There is, however, proof of his later lying about the circumstances. He stated (to Bloomberg, I think) that he was only asked about the last ten years, and the transcripts show that he was asked about "ever". But that was not perjury, just more of his hole digging.

          I do believe that Samsung deserves the suit reopened, with a different judge. In my opinion, the judge seemed, how should I put it, less competent, as well as biased. And the jury foreman likely cajoled the others into voting his way by abusing his perceived authority as both a foreman and having patent experience.
          But any way they can get a re-trial, good luck to Samsung here.

          • by amicusNYCL (1538833) on Wednesday October 03, 2012 @05:58PM (#41543975)

            The transcripts shows that he started by disclosing one newer lawsuit to the judge and was questioned on that, and then the judge moved on, without giving him the opportunity to mention other lawsuits.

            Sorry, but the transcript doesn't show that. The transcript makes no mention of whether the judge paused for 2 seconds, 2 minutes, or 2 hours. You can't conclude that the judge gave no opportunity to mention the lawsuits. In fact, since the judge is actively asking him about lawsuits it is Hogan's responsibility to keep listing them until he's done. Yeah, he can interrupt the judge if she starts moving on. In fact, he should.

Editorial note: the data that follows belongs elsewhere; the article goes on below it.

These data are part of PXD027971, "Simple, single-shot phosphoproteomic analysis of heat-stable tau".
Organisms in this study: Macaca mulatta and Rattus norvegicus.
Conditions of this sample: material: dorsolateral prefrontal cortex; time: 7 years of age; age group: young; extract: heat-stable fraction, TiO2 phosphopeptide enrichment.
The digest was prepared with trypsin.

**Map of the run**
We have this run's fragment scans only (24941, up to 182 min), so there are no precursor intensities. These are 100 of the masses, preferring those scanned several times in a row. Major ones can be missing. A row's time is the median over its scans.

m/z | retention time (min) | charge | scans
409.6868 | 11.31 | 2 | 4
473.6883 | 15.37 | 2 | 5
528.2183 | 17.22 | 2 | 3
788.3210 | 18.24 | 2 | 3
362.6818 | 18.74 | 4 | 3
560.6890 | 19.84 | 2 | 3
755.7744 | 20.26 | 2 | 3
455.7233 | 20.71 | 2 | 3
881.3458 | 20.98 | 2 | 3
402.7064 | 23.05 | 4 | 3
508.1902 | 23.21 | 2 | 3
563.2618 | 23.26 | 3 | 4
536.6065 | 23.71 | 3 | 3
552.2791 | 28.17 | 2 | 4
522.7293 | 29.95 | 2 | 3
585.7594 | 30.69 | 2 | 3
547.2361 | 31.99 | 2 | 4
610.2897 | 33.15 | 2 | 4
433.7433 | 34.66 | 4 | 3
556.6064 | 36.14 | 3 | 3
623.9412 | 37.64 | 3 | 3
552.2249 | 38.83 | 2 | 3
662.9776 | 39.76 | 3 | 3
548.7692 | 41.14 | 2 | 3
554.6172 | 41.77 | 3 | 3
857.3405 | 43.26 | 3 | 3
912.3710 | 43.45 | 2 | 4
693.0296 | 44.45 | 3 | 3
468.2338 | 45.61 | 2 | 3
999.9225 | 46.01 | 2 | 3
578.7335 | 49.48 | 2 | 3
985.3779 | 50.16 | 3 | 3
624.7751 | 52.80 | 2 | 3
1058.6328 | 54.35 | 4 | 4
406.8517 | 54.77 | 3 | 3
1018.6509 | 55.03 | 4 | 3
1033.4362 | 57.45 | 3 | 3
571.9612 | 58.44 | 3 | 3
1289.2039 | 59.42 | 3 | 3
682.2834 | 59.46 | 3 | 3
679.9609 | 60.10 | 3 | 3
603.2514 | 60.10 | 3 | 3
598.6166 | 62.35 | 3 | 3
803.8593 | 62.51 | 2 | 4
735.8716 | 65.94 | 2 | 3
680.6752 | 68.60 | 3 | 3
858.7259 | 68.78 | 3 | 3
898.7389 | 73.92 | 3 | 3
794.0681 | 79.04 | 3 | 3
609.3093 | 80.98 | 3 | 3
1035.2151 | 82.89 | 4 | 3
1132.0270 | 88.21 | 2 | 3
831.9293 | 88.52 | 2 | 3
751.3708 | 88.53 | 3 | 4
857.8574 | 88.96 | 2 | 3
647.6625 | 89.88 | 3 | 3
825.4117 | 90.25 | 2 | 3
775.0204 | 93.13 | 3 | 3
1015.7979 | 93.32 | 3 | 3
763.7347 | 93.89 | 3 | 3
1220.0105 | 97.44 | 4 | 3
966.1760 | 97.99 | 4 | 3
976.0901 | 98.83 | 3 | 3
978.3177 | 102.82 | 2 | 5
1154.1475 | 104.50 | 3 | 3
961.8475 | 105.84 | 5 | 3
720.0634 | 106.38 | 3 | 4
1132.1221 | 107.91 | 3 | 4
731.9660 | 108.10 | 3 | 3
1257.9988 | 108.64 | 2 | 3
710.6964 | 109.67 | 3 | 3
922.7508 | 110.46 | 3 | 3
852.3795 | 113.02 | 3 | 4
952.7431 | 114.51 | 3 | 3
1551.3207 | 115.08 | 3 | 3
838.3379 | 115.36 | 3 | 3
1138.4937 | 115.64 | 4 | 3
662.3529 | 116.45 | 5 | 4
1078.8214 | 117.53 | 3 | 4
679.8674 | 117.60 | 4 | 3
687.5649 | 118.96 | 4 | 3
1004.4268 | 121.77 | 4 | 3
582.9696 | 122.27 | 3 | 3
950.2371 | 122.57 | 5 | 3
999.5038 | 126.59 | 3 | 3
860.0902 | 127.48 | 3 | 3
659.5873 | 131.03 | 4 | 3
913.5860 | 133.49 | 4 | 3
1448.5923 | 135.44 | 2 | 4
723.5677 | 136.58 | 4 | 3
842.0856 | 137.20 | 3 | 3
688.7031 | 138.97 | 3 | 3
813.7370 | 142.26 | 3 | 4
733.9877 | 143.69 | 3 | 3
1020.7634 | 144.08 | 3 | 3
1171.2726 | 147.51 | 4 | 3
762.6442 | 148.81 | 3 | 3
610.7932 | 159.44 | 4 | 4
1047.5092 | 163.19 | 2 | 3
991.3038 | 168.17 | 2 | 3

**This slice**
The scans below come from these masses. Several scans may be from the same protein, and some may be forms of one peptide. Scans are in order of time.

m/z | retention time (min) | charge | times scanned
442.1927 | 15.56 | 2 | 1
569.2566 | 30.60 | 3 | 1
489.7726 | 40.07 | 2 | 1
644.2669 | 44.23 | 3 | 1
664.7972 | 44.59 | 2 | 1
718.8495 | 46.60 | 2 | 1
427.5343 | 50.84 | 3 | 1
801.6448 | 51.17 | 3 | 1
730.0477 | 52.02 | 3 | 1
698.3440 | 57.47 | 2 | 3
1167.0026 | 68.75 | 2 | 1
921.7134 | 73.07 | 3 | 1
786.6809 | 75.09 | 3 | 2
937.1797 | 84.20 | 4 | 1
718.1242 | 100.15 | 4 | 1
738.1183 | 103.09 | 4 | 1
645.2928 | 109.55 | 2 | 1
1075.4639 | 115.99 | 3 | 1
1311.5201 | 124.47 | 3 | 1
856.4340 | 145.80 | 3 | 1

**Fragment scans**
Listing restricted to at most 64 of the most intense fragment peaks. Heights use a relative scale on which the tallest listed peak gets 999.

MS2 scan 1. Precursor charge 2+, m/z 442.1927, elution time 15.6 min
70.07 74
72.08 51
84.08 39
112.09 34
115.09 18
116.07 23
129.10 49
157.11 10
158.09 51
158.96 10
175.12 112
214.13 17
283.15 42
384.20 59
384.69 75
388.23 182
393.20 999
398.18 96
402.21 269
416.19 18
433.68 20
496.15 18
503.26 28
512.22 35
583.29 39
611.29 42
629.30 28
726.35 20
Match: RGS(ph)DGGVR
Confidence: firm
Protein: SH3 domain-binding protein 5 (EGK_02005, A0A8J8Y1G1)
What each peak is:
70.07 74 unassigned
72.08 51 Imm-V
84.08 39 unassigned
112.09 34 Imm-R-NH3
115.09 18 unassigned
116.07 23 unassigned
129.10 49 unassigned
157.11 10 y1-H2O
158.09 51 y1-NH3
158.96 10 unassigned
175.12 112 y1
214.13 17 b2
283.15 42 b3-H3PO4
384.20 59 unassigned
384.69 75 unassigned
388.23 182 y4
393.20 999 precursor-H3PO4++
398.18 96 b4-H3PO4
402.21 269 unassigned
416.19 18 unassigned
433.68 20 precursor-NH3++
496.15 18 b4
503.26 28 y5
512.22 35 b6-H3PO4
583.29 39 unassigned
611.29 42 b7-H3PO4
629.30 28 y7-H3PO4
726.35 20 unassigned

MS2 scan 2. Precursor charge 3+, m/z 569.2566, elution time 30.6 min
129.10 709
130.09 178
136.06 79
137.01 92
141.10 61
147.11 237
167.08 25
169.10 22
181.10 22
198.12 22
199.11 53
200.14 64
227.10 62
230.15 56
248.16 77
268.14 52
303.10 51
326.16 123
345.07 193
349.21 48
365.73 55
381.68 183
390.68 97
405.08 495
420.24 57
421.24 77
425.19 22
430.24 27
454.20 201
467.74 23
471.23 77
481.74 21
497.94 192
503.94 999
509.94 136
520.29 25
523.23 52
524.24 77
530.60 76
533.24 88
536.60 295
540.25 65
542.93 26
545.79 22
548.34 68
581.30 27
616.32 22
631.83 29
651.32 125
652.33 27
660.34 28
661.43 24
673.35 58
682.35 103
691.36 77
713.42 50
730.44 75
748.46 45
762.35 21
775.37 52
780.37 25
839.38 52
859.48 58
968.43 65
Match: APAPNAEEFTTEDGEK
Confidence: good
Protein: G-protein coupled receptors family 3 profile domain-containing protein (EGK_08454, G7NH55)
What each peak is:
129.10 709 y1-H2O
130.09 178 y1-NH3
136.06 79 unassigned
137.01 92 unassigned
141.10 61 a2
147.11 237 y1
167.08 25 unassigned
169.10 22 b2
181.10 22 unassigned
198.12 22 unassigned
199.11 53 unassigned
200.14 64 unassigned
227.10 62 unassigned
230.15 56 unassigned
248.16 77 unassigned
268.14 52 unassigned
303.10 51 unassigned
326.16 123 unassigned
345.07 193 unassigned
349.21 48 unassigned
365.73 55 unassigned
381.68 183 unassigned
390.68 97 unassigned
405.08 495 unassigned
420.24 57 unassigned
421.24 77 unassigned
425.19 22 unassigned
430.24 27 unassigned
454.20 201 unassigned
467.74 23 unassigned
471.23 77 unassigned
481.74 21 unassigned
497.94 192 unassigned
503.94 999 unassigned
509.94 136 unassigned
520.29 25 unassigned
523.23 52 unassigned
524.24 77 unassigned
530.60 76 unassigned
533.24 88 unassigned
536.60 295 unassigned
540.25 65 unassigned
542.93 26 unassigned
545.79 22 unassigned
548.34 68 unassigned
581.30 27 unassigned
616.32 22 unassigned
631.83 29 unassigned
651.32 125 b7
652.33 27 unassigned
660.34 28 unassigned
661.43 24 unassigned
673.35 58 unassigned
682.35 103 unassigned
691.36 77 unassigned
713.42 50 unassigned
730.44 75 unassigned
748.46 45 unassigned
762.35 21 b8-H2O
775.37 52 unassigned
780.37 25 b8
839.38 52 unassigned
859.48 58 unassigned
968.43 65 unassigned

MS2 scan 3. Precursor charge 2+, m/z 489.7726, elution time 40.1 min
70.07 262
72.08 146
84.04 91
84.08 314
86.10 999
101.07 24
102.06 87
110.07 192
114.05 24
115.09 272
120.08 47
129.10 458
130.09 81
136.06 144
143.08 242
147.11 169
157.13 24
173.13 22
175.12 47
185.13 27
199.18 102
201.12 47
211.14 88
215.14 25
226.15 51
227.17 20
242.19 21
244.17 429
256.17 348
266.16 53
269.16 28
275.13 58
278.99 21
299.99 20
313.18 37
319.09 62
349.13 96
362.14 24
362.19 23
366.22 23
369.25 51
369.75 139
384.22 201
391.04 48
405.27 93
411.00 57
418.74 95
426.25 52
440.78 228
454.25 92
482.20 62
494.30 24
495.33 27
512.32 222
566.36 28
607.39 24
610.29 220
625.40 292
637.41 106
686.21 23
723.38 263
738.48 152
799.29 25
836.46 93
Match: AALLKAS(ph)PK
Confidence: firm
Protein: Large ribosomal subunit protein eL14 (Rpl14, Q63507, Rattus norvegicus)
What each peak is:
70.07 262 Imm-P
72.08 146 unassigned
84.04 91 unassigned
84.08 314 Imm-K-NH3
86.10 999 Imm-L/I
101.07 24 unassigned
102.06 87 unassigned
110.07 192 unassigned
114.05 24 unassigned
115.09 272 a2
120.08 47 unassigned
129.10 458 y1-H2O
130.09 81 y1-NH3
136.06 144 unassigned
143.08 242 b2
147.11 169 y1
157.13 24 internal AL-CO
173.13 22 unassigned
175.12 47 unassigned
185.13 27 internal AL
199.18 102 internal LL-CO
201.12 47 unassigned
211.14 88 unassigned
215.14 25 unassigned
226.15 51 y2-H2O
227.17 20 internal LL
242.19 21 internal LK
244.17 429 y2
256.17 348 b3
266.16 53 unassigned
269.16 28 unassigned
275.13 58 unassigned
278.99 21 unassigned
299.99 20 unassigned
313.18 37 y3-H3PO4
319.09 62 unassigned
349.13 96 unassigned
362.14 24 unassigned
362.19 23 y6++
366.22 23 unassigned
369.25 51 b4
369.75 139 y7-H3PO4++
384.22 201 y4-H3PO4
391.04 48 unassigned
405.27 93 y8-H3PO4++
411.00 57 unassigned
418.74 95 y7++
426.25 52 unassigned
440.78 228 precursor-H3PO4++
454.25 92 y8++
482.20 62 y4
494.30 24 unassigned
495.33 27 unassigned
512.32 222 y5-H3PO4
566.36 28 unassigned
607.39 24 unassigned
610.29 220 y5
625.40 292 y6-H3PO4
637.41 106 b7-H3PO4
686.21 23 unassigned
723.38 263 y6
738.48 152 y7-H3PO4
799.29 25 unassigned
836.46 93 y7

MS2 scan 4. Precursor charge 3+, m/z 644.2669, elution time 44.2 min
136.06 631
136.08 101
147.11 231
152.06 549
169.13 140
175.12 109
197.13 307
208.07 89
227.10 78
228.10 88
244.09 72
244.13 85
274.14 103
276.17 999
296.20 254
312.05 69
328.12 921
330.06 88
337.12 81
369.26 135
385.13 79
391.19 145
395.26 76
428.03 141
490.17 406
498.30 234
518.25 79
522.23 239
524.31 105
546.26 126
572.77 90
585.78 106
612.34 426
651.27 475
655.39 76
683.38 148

• by The Moof (859402) on Wednesday October 03, 2012 @08:51AM (#41537601)
        The thing about lying in court is they don't care about your motivations, only that you're intentionally lying. If they can prove he intentionally lied during jury selection, then their job is done and the juror is in a lot of trouble.
        • by SirGarlon (845873)

          If they can prove he intentionally lied during jury selection, then their job is done and the juror is in a lot of trouble.

          Probably not nearly enough trouble. I don't know what the penalties for perjury and contempt of court are, but I suspect they're less than a billion dollars.

      • Don't need proof. We're charging him with a crime, for which he now has to attend court and defend himself. Evidence of his conduct will be presented to support the charge.
      • by erroneus (253617) on Wednesday October 03, 2012 @09:09AM (#41537767) Homepage

        Preponderance of evidence suggests yes.

        He is not likely to forget about that particular legal suit brought against him by Seagate. The question never asked anything about specific but instead asked him to state if he EVER... (Not this "within the last 10 years" crap... something the juror himself pulled out of his ass... quite likely to cloud the situation and to keep himself out of trouble if that's possible.) The preponderance of evidence suggests strongly that his ownership of a patent and that he was directly sued in connection with patent claims by Seagate (largely owned by Samsung) and the fact that he claims expertise and understanding of the patent system combined with the fact that despite that there were jury instructions to the contrary, this jury [steered by its foreman] decided to "send a message" by making the awards punitive in nature.